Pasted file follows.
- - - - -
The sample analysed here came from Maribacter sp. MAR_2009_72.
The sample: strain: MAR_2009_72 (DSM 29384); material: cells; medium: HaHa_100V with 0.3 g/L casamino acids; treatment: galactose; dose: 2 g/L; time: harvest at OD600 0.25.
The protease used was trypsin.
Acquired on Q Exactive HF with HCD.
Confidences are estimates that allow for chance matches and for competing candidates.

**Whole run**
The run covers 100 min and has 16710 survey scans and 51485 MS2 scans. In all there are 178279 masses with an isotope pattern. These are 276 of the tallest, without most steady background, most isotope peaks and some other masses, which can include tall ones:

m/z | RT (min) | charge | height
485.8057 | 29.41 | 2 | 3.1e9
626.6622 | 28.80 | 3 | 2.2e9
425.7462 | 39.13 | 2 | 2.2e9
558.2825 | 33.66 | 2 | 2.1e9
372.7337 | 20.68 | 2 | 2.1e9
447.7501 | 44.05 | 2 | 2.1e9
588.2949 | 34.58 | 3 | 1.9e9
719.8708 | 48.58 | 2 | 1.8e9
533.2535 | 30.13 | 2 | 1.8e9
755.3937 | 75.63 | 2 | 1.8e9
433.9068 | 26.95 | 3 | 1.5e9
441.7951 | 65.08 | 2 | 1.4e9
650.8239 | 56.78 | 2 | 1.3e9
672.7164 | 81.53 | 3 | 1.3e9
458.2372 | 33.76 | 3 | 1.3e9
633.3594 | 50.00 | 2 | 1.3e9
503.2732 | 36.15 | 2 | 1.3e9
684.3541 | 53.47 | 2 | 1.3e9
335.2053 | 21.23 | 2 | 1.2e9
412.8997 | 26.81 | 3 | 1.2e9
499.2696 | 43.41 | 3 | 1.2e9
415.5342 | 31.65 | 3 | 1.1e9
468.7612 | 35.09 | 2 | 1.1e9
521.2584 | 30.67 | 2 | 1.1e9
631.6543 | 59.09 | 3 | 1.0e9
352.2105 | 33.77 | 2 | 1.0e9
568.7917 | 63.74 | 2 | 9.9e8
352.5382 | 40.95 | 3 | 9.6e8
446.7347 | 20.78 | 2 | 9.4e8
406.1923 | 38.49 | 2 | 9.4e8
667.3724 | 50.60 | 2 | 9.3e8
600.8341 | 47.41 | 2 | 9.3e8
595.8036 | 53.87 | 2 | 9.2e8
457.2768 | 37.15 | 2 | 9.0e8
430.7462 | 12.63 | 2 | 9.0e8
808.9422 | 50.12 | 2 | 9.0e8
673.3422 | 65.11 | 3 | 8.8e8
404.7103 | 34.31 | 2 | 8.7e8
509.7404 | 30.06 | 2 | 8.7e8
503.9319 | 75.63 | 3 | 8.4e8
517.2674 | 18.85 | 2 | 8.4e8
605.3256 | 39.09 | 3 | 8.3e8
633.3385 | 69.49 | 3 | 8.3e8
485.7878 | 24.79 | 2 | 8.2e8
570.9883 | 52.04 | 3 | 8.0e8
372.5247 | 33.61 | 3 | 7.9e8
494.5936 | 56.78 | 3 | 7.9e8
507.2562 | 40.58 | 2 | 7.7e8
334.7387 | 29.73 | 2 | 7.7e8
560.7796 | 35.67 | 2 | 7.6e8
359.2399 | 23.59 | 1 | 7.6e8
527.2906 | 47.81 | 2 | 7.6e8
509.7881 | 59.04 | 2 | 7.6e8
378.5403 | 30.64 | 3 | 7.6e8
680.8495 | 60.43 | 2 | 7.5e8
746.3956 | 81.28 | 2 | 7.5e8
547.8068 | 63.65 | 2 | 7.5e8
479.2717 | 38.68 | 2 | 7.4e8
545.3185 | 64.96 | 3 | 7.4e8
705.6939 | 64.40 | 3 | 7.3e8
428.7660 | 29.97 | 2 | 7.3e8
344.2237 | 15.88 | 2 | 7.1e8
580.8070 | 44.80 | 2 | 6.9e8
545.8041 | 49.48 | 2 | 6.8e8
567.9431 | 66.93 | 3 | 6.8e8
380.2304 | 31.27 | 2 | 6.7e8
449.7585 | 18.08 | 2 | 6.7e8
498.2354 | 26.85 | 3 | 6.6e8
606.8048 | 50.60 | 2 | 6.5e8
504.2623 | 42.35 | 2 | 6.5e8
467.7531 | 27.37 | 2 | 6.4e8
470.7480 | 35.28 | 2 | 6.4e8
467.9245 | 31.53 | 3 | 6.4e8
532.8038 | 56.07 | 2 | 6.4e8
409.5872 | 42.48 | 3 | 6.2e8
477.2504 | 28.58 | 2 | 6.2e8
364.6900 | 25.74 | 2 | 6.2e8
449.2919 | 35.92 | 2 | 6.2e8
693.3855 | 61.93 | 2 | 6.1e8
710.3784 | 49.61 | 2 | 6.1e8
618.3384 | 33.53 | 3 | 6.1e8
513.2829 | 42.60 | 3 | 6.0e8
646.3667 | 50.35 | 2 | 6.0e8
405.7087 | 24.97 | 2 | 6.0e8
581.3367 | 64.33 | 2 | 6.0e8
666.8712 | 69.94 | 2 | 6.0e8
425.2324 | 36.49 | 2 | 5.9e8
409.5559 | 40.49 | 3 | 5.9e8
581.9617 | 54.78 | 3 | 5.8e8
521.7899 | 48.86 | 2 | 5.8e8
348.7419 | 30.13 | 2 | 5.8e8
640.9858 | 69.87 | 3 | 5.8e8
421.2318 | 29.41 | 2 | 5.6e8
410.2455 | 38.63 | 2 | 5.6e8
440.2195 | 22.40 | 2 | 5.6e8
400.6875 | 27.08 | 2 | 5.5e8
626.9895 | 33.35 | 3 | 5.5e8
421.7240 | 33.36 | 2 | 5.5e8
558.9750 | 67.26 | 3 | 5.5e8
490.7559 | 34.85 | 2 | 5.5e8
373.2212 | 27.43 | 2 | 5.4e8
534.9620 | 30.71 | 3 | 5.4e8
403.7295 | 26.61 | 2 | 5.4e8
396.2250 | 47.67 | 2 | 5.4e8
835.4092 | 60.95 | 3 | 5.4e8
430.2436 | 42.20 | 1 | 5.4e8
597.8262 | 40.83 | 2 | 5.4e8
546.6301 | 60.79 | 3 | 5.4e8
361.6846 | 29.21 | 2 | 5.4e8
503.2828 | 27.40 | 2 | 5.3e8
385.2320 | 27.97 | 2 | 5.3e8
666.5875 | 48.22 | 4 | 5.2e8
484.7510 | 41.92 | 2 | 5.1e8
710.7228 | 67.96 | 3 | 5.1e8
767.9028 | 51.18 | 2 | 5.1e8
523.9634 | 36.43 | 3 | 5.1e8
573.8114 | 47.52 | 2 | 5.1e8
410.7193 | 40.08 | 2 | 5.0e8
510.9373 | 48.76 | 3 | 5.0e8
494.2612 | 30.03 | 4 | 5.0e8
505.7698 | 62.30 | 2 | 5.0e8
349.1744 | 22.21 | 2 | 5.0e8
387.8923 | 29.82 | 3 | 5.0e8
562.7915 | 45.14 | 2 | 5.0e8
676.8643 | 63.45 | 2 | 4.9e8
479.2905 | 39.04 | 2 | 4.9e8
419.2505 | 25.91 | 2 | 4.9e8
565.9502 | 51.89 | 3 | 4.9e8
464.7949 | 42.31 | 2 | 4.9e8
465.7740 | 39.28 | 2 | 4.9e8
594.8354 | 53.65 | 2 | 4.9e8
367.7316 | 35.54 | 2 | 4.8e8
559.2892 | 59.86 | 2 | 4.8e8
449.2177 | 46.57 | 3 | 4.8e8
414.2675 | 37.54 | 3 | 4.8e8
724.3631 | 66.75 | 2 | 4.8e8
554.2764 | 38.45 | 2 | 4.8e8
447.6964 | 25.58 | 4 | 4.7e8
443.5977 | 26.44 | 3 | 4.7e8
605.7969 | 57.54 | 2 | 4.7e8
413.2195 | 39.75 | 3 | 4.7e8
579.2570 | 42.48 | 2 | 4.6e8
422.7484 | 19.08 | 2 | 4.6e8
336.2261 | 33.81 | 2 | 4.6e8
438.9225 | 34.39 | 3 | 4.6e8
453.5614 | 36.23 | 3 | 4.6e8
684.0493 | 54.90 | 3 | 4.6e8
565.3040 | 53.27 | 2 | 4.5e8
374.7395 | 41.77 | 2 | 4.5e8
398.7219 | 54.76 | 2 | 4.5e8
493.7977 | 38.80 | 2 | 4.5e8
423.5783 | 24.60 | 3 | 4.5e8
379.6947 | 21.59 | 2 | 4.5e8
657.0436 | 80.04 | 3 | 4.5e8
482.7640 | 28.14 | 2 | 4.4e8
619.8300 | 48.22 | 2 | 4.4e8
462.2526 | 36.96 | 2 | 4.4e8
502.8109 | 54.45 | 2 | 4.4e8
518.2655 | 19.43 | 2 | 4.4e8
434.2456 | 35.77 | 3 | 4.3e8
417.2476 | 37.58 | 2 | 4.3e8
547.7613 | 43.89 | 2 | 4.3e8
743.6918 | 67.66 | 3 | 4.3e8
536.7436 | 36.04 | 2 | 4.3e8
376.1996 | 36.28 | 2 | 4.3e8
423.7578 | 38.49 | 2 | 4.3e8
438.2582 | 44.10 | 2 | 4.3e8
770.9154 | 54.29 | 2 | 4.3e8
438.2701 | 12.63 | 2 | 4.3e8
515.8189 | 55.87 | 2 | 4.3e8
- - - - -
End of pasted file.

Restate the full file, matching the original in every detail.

The sample analysed here came from Maribacter sp. MAR_2009_72.
The sample: strain: MAR_2009_72 (DSM 29384); material: cells; medium: HaHa_100V with 0.3 g/L casamino acids; treatment: galactose; dose: 2 g/L; time: harvest at OD600 0.25.
The protease used was trypsin.
Acquired on Q Exactive HF with HCD.
Confidences are estimates that allow for chance matches and for competing candidates.

**Whole run**
The run covers 100 min and has 16710 survey scans and 51485 MS2 scans. In all there are 178279 masses with an isotope pattern. These are 276 of the tallest, without most steady background, most isotope peaks and some other masses, which can include tall ones:

m/z | RT (min) | charge | height
485.8057 | 29.41 | 2 | 3.1e9
626.6622 | 28.80 | 3 | 2.2e9
425.7462 | 39.13 | 2 | 2.2e9
558.2825 | 33.66 | 2 | 2.1e9
372.7337 | 20.68 | 2 | 2.1e9
447.7501 | 44.05 | 2 | 2.1e9
588.2949 | 34.58 | 3 | 1.9e9
719.8708 | 48.58 | 2 | 1.8e9
533.2535 | 30.13 | 2 | 1.8e9
755.3937 | 75.63 | 2 | 1.8e9
433.9068 | 26.95 | 3 | 1.5e9
441.7951 | 65.08 | 2 | 1.4e9
650.8239 | 56.78 | 2 | 1.3e9
672.7164 | 81.53 | 3 | 1.3e9
458.2372 | 33.76 | 3 | 1.3e9
633.3594 | 50.00 | 2 | 1.3e9
503.2732 | 36.15 | 2 | 1.3e9
684.3541 | 53.47 | 2 | 1.3e9
335.2053 | 21.23 | 2 | 1.2e9
412.8997 | 26.81 | 3 | 1.2e9
499.2696 | 43.41 | 3 | 1.2e9
415.5342 | 31.65 | 3 | 1.1e9
468.7612 | 35.09 | 2 | 1.1e9
521.2584 | 30.67 | 2 | 1.1e9
631.6543 | 59.09 | 3 | 1.0e9
352.2105 | 33.77 | 2 | 1.0e9
568.7917 | 63.74 | 2 | 9.9e8
352.5382 | 40.95 | 3 | 9.6e8
446.7347 | 20.78 | 2 | 9.4e8
406.1923 | 38.49 | 2 | 9.4e8
667.3724 | 50.60 | 2 | 9.3e8
600.8341 | 47.41 | 2 | 9.3e8
595.8036 | 53.87 | 2 | 9.2e8
457.2768 | 37.15 | 2 | 9.0e8
430.7462 | 12.63 | 2 | 9.0e8
808.9422 | 50.12 | 2 | 9.0e8
673.3422 | 65.11 | 3 | 8.8e8
404.7103 | 34.31 | 2 | 8.7e8
509.7404 | 30.06 | 2 | 8.7e8
503.9319 | 75.63 | 3 | 8.4e8
517.2674 | 18.85 | 2 | 8.4e8
605.3256 | 39.09 | 3 | 8.3e8
633.3385 | 69.49 | 3 | 8.3e8
485.7878 | 24.79 | 2 | 8.2e8
570.9883 | 52.04 | 3 | 8.0e8
372.5247 | 33.61 | 3 | 7.9e8
494.5936 | 56.78 | 3 | 7.9e8
507.2562 | 40.58 | 2 | 7.7e8
334.7387 | 29.73 | 2 | 7.7e8
560.7796 | 35.67 | 2 | 7.6e8
359.2399 | 23.59 | 1 | 7.6e8
527.2906 | 47.81 | 2 | 7.6e8
509.7881 | 59.04 | 2 | 7.6e8
378.5403 | 30.64 | 3 | 7.6e8
680.8495 | 60.43 | 2 | 7.5e8
746.3956 | 81.28 | 2 | 7.5e8
547.8068 | 63.65 | 2 | 7.5e8
479.2717 | 38.68 | 2 | 7.4e8
545.3185 | 64.96 | 3 | 7.4e8
705.6939 | 64.40 | 3 | 7.3e8
428.7660 | 29.97 | 2 | 7.3e8
344.2237 | 15.88 | 2 | 7.1e8
580.8070 | 44.80 | 2 | 6.9e8
545.8041 | 49.48 | 2 | 6.8e8
567.9431 | 66.93 | 3 | 6.8e8
380.2304 | 31.27 | 2 | 6.7e8
449.7585 | 18.08 | 2 | 6.7e8
498.2354 | 26.85 | 3 | 6.6e8
606.8048 | 50.60 | 2 | 6.5e8
504.2623 | 42.35 | 2 | 6.5e8
467.7531 | 27.37 | 2 | 6.4e8
470.7480 | 35.28 | 2 | 6.4e8
467.9245 | 31.53 | 3 | 6.4e8
532.8038 | 56.07 | 2 | 6.4e8
409.5872 | 42.48 | 3 | 6.2e8
477.2504 | 28.58 | 2 | 6.2e8
364.6900 | 25.74 | 2 | 6.2e8
449.2919 | 35.92 | 2 | 6.2e8
693.3855 | 61.93 | 2 | 6.1e8
710.3784 | 49.61 | 2 | 6.1e8
618.3384 | 33.53 | 3 | 6.1e8
513.2829 | 42.60 | 3 | 6.0e8
646.3667 | 50.35 | 2 | 6.0e8
405.7087 | 24.97 | 2 | 6.0e8
581.3367 | 64.33 | 2 | 6.0e8
666.8712 | 69.94 | 2 | 6.0e8
425.2324 | 36.49 | 2 | 5.9e8
409.5559 | 40.49 | 3 | 5.9e8
581.9617 | 54.78 | 3 | 5.8e8
521.7899 | 48.86 | 2 | 5.8e8
348.7419 | 30.13 | 2 | 5.8e8
640.9858 | 69.87 | 3 | 5.8e8
421.2318 | 29.41 | 2 | 5.6e8
410.2455 | 38.63 | 2 | 5.6e8
440.2195 | 22.40 | 2 | 5.6e8
400.6875 | 27.08 | 2 | 5.5e8
626.9895 | 33.35 | 3 | 5.5e8
421.7240 | 33.36 | 2 | 5.5e8
558.9750 | 67.26 | 3 | 5.5e8
490.7559 | 34.85 | 2 | 5.5e8
373.2212 | 27.43 | 2 | 5.4e8
534.9620 | 30.71 | 3 | 5.4e8
403.7295 | 26.61 | 2 | 5.4e8
396.2250 | 47.67 | 2 | 5.4e8
835.4092 | 60.95 | 3 | 5.4e8
430.2436 | 42.20 | 1 | 5.4e8
597.8262 | 40.83 | 2 | 5.4e8
546.6301 | 60.79 | 3 | 5.4e8
361.6846 | 29.21 | 2 | 5.4e8
503.2828 | 27.40 | 2 | 5.3e8
385.2320 | 27.97 | 2 | 5.3e8
666.5875 | 48.22 | 4 | 5.2e8
484.7510 | 41.92 | 2 | 5.1e8
710.7228 | 67.96 | 3 | 5.1e8
767.9028 | 51.18 | 2 | 5.1e8
523.9634 | 36.43 | 3 | 5.1e8
573.8114 | 47.52 | 2 | 5.1e8
410.7193 | 40.08 | 2 | 5.0e8
510.9373 | 48.76 | 3 | 5.0e8
494.2612 | 30.03 | 4 | 5.0e8
505.7698 | 62.30 | 2 | 5.0e8
349.1744 | 22.21 | 2 | 5.0e8
387.8923 | 29.82 | 3 | 5.0e8
562.7915 | 45.14 | 2 | 5.0e8
676.8643 | 63.45 | 2 | 4.9e8
479.2905 | 39.04 | 2 | 4.9e8
419.2505 | 25.91 | 2 | 4.9e8
565.9502 | 51.89 | 3 | 4.9e8
464.7949 | 42.31 | 2 | 4.9e8
465.7740 | 39.28 | 2 | 4.9e8
594.8354 | 53.65 | 2 | 4.9e8
367.7316 | 35.54 | 2 | 4.8e8
559.2892 | 59.86 | 2 | 4.8e8
449.2177 | 46.57 | 3 | 4.8e8
414.2675 | 37.54 | 3 | 4.8e8
724.3631 | 66.75 | 2 | 4.8e8
554.2764 | 38.45 | 2 | 4.8e8
447.6964 | 25.58 | 4 | 4.7e8
443.5977 | 26.44 | 3 | 4.7e8
605.7969 | 57.54 | 2 | 4.7e8
413.2195 | 39.75 | 3 | 4.7e8
579.2570 | 42.48 | 2 | 4.6e8
422.7484 | 19.08 | 2 | 4.6e8
336.2261 | 33.81 | 2 | 4.6e8
438.9225 | 34.39 | 3 | 4.6e8
453.5614 | 36.23 | 3 | 4.6e8
684.0493 | 54.90 | 3 | 4.6e8
565.3040 | 53.27 | 2 | 4.5e8
374.7395 | 41.77 | 2 | 4.5e8
398.7219 | 54.76 | 2 | 4.5e8
493.7977 | 38.80 | 2 | 4.5e8
423.5783 | 24.60 | 3 | 4.5e8
379.6947 | 21.59 | 2 | 4.5e8
657.0436 | 80.04 | 3 | 4.5e8
482.7640 | 28.14 | 2 | 4.4e8
619.8300 | 48.22 | 2 | 4.4e8
462.2526 | 36.96 | 2 | 4.4e8
502.8109 | 54.45 | 2 | 4.4e8
518.2655 | 19.43 | 2 | 4.4e8
434.2456 | 35.77 | 3 | 4.3e8
417.2476 | 37.58 | 2 | 4.3e8
547.7613 | 43.89 | 2 | 4.3e8
743.6918 | 67.66 | 3 | 4.3e8
536.7436 | 36.04 | 2 | 4.3e8
376.1996 | 36.28 | 2 | 4.3e8
423.7578 | 38.49 | 2 | 4.3e8
438.2582 | 44.10 | 2 | 4.3e8
770.9154 | 54.29 | 2 | 4.3e8
438.2701 | 12.63 | 2 | 4.3e8
515.8189 | 55.87 | 2 | 4.3e8